I need to perform some expensive calculation, such as determining a Fibonacci number:

/// Calculate the Nth Fibonacci number (inefficiently)
func fib(n: Int) -> Int {
    n > 1 ? fib(n: n-1) + fib(n: n-2) : n

My project contains a number value types that need to perform calculations like fib based on their properties:

struct Fibber : Hashable {
    /// The index in the sequence
    var n: Int

    /// The calculated Fibonacci number at _n_
    var fibcalc: Int { fib(n: n) }

It works fine. But it is slow!

class FibberTests: XCTestCase {
    func testFibCalc() {
        measure { // average: 1.291, relative standard deviation: 1.5%
            var fibber = Fibber(n: 1)
            XCTAssertEqual(1, fibber.fibcalc)
            fibber.n = 25
            XCTAssertEqual(75_025, fibber.fibcalc)
            fibber.n = 39
            XCTAssertEqual(63_245_986, fibber.fibcalc)

So I make a single global dictionary that is keyed on source code location, and contains a map from a Hashable instance to the result of some arbitrary calculation:

/// Singleton global memoization cache, keyed on source code location and input hashable
private var memoized = Dictionary<String, Dictionary<AnyHashable, Any>>()

The cache key will be something like: "function:fibcalc file:Fibber.swift line:47".

Any Hashable instance can utilize this function to perform and memoize a calculation based on the key type, and return that cached value on subsequent invocations of the same call:

extension Hashable {
    /// Caches and returns the result of the `calculation` function.
    public func memoize<T>(function: StaticString = #function, file: StaticString = #file, line: Int = #line, _ calculation: (Self) -> T) -> T {
        let cacheKey = "function:\(function) file:\(file) line:\(line)"
        let hashKey = AnyHashable(self)
        if let cached = memoized[cacheKey]?[hashKey] as? T { return cached }
        if memoized[cacheKey] == nil { memoized[cacheKey] = Dictionary() }
        let calculated = calculation(self)
        memoized[cacheKey]?[hashKey] = calculated
        return calculated

Memoizing these expensive calculations is now very simple:

extension Fibber {
    /// The cached fib. Repeated calls on the same source instance will return the memoized result for this instance.
    var fibmemo: Int { memoize(\.fibcalc) }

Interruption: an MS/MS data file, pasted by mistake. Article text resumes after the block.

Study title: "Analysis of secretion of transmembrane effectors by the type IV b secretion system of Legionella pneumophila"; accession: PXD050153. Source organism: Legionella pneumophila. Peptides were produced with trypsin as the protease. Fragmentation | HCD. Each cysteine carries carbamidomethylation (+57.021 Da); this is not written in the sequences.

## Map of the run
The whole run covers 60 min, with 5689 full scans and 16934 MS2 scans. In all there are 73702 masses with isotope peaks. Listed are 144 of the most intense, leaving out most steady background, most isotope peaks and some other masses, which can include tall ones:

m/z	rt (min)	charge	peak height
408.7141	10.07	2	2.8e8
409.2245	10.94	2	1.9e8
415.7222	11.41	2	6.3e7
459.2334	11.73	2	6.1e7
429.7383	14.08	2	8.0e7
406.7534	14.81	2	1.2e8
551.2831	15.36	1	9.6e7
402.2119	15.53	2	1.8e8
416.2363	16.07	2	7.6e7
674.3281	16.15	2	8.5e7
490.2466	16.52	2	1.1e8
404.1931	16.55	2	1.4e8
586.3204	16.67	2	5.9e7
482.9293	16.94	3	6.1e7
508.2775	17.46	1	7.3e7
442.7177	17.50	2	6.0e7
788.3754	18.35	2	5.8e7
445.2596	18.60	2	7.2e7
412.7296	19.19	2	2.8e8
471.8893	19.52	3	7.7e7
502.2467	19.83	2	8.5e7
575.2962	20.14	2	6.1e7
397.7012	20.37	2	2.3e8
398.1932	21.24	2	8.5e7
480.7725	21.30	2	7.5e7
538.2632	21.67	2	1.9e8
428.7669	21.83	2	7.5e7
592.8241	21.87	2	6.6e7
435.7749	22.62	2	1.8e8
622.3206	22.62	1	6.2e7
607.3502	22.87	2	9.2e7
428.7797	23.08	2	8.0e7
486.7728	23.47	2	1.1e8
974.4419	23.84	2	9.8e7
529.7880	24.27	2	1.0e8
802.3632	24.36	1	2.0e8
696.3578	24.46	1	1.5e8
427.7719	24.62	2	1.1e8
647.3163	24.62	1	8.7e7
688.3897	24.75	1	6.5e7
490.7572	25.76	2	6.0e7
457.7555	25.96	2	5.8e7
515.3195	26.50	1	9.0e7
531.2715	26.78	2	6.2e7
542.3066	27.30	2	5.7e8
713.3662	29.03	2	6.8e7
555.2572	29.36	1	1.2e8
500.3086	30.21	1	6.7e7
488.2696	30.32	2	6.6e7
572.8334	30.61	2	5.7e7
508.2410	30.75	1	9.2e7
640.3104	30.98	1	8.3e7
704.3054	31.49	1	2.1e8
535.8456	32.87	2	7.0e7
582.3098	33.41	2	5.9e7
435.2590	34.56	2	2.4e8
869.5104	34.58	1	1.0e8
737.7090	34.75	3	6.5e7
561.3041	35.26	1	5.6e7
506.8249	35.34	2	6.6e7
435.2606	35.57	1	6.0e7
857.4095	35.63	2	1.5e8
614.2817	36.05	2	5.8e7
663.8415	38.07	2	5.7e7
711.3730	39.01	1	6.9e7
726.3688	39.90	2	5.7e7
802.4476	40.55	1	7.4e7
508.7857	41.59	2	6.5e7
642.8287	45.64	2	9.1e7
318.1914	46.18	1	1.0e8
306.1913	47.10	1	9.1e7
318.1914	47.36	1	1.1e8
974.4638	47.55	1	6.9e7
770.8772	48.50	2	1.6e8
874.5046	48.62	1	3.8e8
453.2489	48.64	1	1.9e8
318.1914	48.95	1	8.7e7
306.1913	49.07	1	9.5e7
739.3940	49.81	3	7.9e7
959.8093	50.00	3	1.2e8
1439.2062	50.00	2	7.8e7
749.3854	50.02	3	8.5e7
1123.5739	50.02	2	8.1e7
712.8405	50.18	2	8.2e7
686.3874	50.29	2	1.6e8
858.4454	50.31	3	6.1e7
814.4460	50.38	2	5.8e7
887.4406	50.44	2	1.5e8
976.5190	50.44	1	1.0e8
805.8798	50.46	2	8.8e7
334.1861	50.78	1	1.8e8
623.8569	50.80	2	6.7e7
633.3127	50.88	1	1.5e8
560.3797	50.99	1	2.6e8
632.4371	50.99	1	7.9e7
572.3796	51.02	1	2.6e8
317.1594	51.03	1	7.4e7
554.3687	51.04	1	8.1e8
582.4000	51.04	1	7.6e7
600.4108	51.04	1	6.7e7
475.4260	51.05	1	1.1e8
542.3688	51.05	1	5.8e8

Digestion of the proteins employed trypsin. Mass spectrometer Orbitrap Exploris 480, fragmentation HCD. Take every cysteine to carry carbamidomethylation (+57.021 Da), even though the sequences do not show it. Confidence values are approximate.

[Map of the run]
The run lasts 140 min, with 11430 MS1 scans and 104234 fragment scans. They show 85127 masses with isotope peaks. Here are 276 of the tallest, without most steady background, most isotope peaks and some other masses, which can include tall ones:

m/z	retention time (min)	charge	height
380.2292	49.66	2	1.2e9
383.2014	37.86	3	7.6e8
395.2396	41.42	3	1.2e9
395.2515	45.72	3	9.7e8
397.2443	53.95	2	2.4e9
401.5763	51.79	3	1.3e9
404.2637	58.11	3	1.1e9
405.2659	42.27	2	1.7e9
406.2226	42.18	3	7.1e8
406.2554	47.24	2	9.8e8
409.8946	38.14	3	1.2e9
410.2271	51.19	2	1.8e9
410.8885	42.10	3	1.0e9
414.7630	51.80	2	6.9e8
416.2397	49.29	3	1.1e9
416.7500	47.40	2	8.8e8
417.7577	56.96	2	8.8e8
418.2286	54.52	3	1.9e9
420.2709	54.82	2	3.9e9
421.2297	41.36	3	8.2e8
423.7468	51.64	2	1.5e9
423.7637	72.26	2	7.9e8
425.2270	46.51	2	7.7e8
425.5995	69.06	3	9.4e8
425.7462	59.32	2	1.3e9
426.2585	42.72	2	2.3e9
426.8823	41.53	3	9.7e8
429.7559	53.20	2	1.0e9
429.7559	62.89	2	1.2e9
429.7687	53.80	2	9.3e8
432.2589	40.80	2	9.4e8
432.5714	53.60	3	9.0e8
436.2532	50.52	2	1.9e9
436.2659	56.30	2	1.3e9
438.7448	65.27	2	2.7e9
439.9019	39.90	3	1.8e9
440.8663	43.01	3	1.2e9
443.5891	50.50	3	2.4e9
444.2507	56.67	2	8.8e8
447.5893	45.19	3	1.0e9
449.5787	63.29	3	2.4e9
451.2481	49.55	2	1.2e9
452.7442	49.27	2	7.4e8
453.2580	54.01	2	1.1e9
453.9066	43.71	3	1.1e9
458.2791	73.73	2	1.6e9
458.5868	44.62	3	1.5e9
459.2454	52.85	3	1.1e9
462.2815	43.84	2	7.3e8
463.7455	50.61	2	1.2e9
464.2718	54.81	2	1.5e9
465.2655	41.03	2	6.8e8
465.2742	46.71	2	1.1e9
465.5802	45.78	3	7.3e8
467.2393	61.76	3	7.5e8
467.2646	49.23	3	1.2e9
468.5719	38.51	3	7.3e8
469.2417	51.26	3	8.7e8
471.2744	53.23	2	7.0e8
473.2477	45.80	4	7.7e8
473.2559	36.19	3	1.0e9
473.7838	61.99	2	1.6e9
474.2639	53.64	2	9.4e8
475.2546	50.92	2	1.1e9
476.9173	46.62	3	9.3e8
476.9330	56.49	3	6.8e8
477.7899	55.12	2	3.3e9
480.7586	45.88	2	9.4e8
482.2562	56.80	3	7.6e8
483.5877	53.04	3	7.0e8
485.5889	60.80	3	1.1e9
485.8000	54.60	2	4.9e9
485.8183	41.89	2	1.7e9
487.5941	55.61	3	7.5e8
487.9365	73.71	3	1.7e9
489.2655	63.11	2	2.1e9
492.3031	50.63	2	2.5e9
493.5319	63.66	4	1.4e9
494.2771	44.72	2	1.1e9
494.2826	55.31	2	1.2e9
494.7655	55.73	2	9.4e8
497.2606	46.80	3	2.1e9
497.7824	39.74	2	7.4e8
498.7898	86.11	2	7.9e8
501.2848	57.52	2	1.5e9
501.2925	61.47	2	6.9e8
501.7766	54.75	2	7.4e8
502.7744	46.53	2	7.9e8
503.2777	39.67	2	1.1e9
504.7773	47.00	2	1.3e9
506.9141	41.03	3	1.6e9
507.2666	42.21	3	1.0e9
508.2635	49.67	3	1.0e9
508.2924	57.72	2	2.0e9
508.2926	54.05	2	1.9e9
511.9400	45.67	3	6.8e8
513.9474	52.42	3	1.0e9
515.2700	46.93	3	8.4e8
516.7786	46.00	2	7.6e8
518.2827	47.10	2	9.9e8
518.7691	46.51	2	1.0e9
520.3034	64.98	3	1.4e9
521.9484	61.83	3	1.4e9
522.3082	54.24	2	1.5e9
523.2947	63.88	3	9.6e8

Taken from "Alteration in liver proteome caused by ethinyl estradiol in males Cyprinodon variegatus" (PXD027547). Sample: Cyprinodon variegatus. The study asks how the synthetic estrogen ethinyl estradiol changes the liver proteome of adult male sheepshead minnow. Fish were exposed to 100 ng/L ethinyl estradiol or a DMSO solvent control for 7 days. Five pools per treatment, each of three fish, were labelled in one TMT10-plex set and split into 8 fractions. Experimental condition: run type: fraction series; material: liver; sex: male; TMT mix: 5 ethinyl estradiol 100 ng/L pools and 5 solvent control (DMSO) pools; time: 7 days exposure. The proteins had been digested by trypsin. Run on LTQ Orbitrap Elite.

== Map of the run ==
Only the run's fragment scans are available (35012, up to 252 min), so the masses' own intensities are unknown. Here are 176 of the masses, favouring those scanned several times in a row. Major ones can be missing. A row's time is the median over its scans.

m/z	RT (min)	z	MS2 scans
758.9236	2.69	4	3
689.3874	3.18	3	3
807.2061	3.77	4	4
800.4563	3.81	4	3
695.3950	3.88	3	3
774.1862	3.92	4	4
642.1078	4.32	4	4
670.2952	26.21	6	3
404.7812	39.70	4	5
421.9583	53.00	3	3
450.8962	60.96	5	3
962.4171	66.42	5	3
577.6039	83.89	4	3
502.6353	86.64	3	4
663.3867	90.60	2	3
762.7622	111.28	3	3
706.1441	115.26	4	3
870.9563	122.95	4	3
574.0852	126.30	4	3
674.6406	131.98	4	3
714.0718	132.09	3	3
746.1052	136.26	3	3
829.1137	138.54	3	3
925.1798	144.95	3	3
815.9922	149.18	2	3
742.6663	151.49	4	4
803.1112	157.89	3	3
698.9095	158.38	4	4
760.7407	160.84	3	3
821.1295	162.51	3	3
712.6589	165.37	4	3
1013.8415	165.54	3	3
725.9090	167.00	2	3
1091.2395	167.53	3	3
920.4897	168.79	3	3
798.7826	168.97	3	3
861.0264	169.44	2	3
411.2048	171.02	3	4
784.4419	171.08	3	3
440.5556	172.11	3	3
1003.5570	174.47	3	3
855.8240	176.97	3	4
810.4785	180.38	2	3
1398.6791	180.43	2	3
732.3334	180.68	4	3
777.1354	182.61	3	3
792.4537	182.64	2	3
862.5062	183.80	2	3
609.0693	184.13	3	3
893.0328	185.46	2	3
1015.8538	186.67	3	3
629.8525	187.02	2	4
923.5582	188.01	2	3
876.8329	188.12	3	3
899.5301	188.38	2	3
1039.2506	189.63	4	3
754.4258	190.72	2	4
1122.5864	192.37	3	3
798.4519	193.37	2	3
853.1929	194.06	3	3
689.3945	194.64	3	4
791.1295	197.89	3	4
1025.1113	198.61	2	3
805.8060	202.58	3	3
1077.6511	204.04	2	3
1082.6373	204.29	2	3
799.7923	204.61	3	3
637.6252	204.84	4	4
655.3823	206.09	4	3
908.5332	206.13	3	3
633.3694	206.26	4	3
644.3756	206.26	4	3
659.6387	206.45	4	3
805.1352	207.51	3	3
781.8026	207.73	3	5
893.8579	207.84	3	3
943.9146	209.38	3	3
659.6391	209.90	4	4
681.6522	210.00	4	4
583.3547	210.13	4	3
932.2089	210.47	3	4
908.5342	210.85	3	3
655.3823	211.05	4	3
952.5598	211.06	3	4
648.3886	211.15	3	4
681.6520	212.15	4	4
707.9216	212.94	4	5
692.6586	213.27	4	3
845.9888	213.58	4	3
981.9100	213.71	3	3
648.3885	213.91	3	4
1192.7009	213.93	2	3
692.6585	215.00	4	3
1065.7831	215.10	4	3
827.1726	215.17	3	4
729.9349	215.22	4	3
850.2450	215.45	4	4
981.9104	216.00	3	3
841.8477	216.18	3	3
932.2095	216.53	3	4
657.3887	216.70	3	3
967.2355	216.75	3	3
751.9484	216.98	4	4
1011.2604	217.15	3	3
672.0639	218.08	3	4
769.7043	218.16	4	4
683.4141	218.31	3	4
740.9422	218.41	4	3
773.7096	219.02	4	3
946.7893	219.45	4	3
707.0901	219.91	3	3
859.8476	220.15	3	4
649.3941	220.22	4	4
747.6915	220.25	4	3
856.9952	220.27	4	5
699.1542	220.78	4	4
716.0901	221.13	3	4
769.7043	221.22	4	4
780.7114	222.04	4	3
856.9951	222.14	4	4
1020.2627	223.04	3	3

And we get an order-of-magnitude speedup!

extension FibberTests {
    func testFibMemo() {
        measure { // average: 0.132, relative standard deviation: 299.9%
            var fibber = Fibber(n: 1)
            XCTAssertEqual(1, fibber.fibmemo)
            fibber.n = 25
            XCTAssertEqual(75_025, fibber.fibmemo)
            fibber.n = 39
            XCTAssertEqual(63_245_986, fibber.fibmemo)


  • the Hashable key will always be a value type (this isn't currently enforceable in Swift)


  • Thread-safety: locking can be added to the cache later
  • Unbounded memory growth: memoized Dictionary will be converted to an NSCache

Valid Issues:

  • Duck typing: the keys are AnyHashable and the values are Any, so runtime type conversion is used (yuck)

My main question is: is this a good idea? Are there any issues with the cache key using the source location?


It sounds like you're on the right track, but the cache key needn't be so specific. Unless you're storing to the same cache/dictionary as other code is using, there won't be collisions.

Since Fibonacci numbers build on the previous 2 numbers, recursion is a natural solution, but obviously gets slower for larger numbers. This post details a recursive memoization approach that seems like exactly what you're looking for:


| improve this answer | |
  • \$\begingroup\$ Welcome to Code Review! Could you elaborate on the memoization? After all, the basis for it is already mentioned in the question itself. Links can rot and your link specifically links to a subscription service. \$\endgroup\$ – Mast Aug 31 at 14:46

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